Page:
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Bombardier’s growing cash pile provides fuel for shares, debt


Shares gained 75% since the beginning of July, making it the best performer in the S&P/TSX Composite Index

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The summer rally in higher-risk stocks is giving a tailwind to a former Canadian stalwart: plane manufacturer Bombardier Inc.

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The Montreal-based company’s shares have gained 75 per cent since the beginning of July, making it the best performer in the 238-member S&P/TSX Composite Index. It’s a huge turnaround from the first half, when the company was one of the benchmark’s biggest losers. The bonds have also rallied.

Bombardier’s second-quarter results, which beat analyst estimates for free cash flow, helped boost confidence that it would be able to chip away at its US$6.6 billion in debt and improve its credit profile.

As part of a major restructuring in recent years, Bombardier sold off divisions that made commercial jets, trains and rail equipment, leaving it focused exclusively on selling two business aircraft, the Global and the Challenger. The smaller firm has a far more stable business, according to analysts, and Chief Executive Officer Eric Martel has prioritized carefully managing the cash.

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“The trend we’re seeing is strong demand for their product,” said Chris Murray, an analyst at ATB Financial. Last week, the company announced a Challenger 3500 order from Italy’s Air Corporate SRL, a first for the business jet model in the European charter market.

In mid-July, Moody’s upgraded Bombardier’s rating to B3, six notches below investment grade, from Caa1. Murray expects additional credit upgrades as leverage drops and cash-flow stability improves. Bombardier raised its guidance for free cash flow this year to US$515 million from just US$50 million.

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“Their execution story is actually much better than what the market would have anticipated,” Scotiabank analyst Konark Gupta said — though he observed that the stock’s recent rise represents a rebound from a brutal selloff. The shares are still down 22 per cent this year.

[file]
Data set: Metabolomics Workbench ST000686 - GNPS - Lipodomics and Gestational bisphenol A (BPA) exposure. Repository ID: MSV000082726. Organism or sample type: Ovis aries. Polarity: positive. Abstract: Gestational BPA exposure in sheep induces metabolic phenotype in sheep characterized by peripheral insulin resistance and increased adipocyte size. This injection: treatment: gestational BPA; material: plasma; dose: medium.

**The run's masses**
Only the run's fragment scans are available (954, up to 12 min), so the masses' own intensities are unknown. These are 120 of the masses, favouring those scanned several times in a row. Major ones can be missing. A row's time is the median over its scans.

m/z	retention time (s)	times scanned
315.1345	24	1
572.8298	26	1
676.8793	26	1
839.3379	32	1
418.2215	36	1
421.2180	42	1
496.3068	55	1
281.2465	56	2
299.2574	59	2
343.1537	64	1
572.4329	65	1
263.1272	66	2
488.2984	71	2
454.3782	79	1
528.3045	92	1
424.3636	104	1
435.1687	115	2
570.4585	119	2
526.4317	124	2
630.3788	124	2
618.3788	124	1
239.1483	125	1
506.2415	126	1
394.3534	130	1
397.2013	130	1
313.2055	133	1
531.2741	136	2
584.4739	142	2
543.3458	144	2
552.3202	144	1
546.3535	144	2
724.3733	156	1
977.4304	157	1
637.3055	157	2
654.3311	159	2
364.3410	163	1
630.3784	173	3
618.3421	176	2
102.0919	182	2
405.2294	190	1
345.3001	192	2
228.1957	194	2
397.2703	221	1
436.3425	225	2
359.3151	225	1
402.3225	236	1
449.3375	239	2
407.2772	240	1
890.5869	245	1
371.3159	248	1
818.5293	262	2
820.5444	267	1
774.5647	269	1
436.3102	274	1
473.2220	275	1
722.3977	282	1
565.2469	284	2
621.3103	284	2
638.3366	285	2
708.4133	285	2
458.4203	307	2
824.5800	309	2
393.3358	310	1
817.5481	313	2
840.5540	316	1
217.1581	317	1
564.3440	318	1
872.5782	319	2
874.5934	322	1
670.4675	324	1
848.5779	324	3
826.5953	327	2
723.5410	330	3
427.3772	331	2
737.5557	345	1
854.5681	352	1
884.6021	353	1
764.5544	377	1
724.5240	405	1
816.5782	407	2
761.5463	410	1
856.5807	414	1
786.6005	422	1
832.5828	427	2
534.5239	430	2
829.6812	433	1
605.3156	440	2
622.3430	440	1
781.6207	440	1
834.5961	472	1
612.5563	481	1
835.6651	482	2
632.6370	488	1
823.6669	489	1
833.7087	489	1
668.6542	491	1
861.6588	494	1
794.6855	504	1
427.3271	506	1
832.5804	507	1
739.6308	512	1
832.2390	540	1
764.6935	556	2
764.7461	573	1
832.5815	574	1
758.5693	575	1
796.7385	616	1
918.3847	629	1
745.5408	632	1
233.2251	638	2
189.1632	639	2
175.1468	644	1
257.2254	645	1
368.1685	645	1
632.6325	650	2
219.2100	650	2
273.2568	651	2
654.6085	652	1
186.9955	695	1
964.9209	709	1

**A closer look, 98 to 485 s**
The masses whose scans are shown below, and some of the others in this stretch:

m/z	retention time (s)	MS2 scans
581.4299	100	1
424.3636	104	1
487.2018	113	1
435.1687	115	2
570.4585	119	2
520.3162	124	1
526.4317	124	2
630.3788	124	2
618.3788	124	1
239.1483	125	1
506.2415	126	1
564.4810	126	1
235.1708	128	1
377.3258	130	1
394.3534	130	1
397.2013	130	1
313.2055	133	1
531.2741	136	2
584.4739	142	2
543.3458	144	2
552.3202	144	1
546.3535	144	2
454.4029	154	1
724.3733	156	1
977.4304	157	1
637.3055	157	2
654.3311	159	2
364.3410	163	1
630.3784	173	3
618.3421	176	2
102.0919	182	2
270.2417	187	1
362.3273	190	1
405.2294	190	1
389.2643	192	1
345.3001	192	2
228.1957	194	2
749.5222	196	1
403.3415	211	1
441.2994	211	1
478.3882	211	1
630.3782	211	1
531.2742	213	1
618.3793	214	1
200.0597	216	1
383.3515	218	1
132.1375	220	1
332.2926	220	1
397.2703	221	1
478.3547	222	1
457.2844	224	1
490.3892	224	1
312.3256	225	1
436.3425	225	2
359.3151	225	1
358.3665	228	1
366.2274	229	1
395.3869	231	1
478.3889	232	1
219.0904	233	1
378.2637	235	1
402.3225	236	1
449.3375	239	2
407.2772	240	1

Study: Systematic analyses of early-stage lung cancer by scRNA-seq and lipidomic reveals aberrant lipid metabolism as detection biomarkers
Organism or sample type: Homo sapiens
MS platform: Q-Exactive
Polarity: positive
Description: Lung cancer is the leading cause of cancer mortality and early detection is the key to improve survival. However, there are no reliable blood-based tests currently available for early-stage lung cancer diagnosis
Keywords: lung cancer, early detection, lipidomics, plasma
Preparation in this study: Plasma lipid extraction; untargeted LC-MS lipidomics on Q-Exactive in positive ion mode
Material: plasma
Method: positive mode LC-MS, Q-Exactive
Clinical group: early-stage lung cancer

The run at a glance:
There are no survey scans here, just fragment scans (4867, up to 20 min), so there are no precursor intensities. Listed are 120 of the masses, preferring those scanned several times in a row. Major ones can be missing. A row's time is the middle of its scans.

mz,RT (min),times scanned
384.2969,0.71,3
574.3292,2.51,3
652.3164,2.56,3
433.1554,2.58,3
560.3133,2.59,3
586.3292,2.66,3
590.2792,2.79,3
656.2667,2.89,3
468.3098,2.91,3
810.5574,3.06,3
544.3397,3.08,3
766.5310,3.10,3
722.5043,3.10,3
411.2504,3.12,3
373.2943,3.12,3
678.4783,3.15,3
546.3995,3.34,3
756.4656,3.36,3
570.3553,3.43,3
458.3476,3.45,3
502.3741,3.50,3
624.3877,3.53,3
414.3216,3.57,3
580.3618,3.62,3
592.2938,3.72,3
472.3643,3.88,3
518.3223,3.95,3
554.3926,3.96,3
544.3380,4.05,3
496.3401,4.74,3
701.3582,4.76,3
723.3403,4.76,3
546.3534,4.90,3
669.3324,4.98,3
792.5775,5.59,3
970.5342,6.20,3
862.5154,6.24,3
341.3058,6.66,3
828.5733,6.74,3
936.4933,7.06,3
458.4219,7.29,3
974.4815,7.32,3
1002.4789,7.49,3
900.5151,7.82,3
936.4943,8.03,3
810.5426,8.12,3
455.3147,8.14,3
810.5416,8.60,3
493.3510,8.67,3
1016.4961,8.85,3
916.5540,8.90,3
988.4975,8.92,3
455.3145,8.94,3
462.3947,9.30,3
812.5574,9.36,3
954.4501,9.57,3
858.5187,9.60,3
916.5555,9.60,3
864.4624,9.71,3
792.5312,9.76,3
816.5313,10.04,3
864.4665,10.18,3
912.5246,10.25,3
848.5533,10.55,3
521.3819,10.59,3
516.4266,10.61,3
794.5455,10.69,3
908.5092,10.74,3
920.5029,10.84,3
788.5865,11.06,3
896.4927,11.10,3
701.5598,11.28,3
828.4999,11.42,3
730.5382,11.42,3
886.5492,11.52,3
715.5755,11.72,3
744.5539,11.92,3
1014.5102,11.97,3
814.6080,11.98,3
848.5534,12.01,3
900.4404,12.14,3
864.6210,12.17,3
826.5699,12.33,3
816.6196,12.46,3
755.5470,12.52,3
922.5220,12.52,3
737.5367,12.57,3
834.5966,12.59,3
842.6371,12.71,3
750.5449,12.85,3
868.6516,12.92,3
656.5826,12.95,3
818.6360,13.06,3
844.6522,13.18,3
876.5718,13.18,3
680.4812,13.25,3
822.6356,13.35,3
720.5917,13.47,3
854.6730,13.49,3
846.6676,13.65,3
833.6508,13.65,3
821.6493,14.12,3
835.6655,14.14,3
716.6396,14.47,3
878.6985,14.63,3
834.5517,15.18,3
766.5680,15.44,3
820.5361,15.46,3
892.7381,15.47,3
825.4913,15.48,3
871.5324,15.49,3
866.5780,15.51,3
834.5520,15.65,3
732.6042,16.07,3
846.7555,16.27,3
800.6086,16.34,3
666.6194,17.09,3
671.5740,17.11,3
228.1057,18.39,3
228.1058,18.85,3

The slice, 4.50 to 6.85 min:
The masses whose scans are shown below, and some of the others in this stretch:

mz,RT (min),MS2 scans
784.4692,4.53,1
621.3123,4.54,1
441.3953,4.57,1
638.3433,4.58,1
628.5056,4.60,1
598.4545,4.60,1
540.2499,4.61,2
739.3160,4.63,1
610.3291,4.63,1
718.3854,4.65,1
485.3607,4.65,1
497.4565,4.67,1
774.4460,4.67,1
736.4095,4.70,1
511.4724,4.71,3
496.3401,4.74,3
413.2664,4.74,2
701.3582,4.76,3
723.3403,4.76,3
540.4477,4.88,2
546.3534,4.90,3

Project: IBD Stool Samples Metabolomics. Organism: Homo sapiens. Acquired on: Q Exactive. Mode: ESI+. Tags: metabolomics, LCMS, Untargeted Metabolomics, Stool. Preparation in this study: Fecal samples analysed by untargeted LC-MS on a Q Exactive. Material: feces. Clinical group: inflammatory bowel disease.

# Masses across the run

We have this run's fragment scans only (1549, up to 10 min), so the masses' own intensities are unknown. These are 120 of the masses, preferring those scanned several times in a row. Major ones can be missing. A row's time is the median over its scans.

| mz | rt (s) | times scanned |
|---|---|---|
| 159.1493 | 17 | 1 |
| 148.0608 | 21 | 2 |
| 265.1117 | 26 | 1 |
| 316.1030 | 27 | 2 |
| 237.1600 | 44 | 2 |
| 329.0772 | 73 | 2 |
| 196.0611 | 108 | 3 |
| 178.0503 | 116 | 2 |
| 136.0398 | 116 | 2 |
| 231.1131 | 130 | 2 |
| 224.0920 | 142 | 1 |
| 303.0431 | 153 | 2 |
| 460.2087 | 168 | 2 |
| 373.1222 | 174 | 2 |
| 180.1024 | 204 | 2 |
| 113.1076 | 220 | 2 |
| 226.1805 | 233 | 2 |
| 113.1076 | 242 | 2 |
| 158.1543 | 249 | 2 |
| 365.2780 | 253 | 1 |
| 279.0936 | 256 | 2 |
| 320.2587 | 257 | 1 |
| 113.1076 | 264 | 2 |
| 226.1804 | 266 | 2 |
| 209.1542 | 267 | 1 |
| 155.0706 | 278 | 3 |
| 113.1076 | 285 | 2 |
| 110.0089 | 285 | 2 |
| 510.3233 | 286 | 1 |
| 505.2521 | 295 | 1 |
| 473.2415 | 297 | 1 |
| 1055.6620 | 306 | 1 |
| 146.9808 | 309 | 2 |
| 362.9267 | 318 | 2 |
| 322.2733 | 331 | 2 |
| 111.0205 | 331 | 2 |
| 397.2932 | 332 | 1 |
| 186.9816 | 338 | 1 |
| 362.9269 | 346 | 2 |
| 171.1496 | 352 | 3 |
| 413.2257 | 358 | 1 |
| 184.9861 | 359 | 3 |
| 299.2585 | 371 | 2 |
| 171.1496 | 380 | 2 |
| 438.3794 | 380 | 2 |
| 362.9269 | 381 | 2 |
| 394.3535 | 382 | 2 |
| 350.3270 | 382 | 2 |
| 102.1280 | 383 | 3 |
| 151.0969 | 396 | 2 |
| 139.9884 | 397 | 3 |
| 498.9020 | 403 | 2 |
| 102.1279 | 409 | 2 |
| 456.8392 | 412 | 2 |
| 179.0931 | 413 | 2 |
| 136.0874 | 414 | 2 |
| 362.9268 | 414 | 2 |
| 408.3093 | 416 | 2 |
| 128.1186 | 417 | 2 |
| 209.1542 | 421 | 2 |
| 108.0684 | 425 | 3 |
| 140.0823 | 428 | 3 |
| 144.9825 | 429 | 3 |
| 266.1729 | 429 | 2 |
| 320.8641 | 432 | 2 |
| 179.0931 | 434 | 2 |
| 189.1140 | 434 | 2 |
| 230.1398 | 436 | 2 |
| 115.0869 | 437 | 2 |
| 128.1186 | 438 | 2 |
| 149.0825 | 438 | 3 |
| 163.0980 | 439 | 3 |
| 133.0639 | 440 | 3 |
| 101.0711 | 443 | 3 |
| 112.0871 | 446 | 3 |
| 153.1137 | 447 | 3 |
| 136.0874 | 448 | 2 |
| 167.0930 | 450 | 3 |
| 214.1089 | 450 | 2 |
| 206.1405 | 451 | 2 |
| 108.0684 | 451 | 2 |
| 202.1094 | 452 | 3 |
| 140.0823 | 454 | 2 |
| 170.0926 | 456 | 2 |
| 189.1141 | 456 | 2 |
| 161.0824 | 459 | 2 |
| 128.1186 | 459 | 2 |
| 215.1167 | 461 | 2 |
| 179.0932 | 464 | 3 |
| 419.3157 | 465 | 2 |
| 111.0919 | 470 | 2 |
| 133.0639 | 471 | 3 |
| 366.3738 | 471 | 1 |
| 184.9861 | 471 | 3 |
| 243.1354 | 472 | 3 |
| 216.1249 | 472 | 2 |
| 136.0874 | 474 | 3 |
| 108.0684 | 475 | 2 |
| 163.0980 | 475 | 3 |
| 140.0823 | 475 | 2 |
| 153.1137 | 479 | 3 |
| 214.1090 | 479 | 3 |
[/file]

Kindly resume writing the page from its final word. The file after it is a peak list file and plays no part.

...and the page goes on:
Despite worsening economic conditions, ATB’s Murray said Bombardier is recession-resistant and less cyclical than it had been. “Typically, if you are in the market for a US$70 million business jet, you’re probably not quite as impacted on a day-to-day basis by smaller movements in the economy.”

Gupta looks back to the 2008 financial crisis, when the company also manufactured the Learjet, an entry-level private aircraft. “Learjet had a pretty significant drop in demand,” he said. “The Challenger also had some decline in demand, but the Global actually had no impact.”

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Bombardier is showing “more resilience,” with a US$14.7 billion order backlog as of June 30 that exceeds pre-pandemic levels, Gupta said.

What Bloomberg intelligence says

Pressure on Bombardier’s financial-risk profile should ease more this year, supported by robust bookings, adept management of working capital and strong business conditions. The plane maker’s US$1.8 billion adjusted liquidity position is anchored by US$1.4 billion of cash on the balance sheet, with another US$400 million restricted to support bank guarantees at quarter-end, and flat sequentially despite paying down US$360 million of debt.

— Bloomberg Intelligence analyst Matthew Geudtner 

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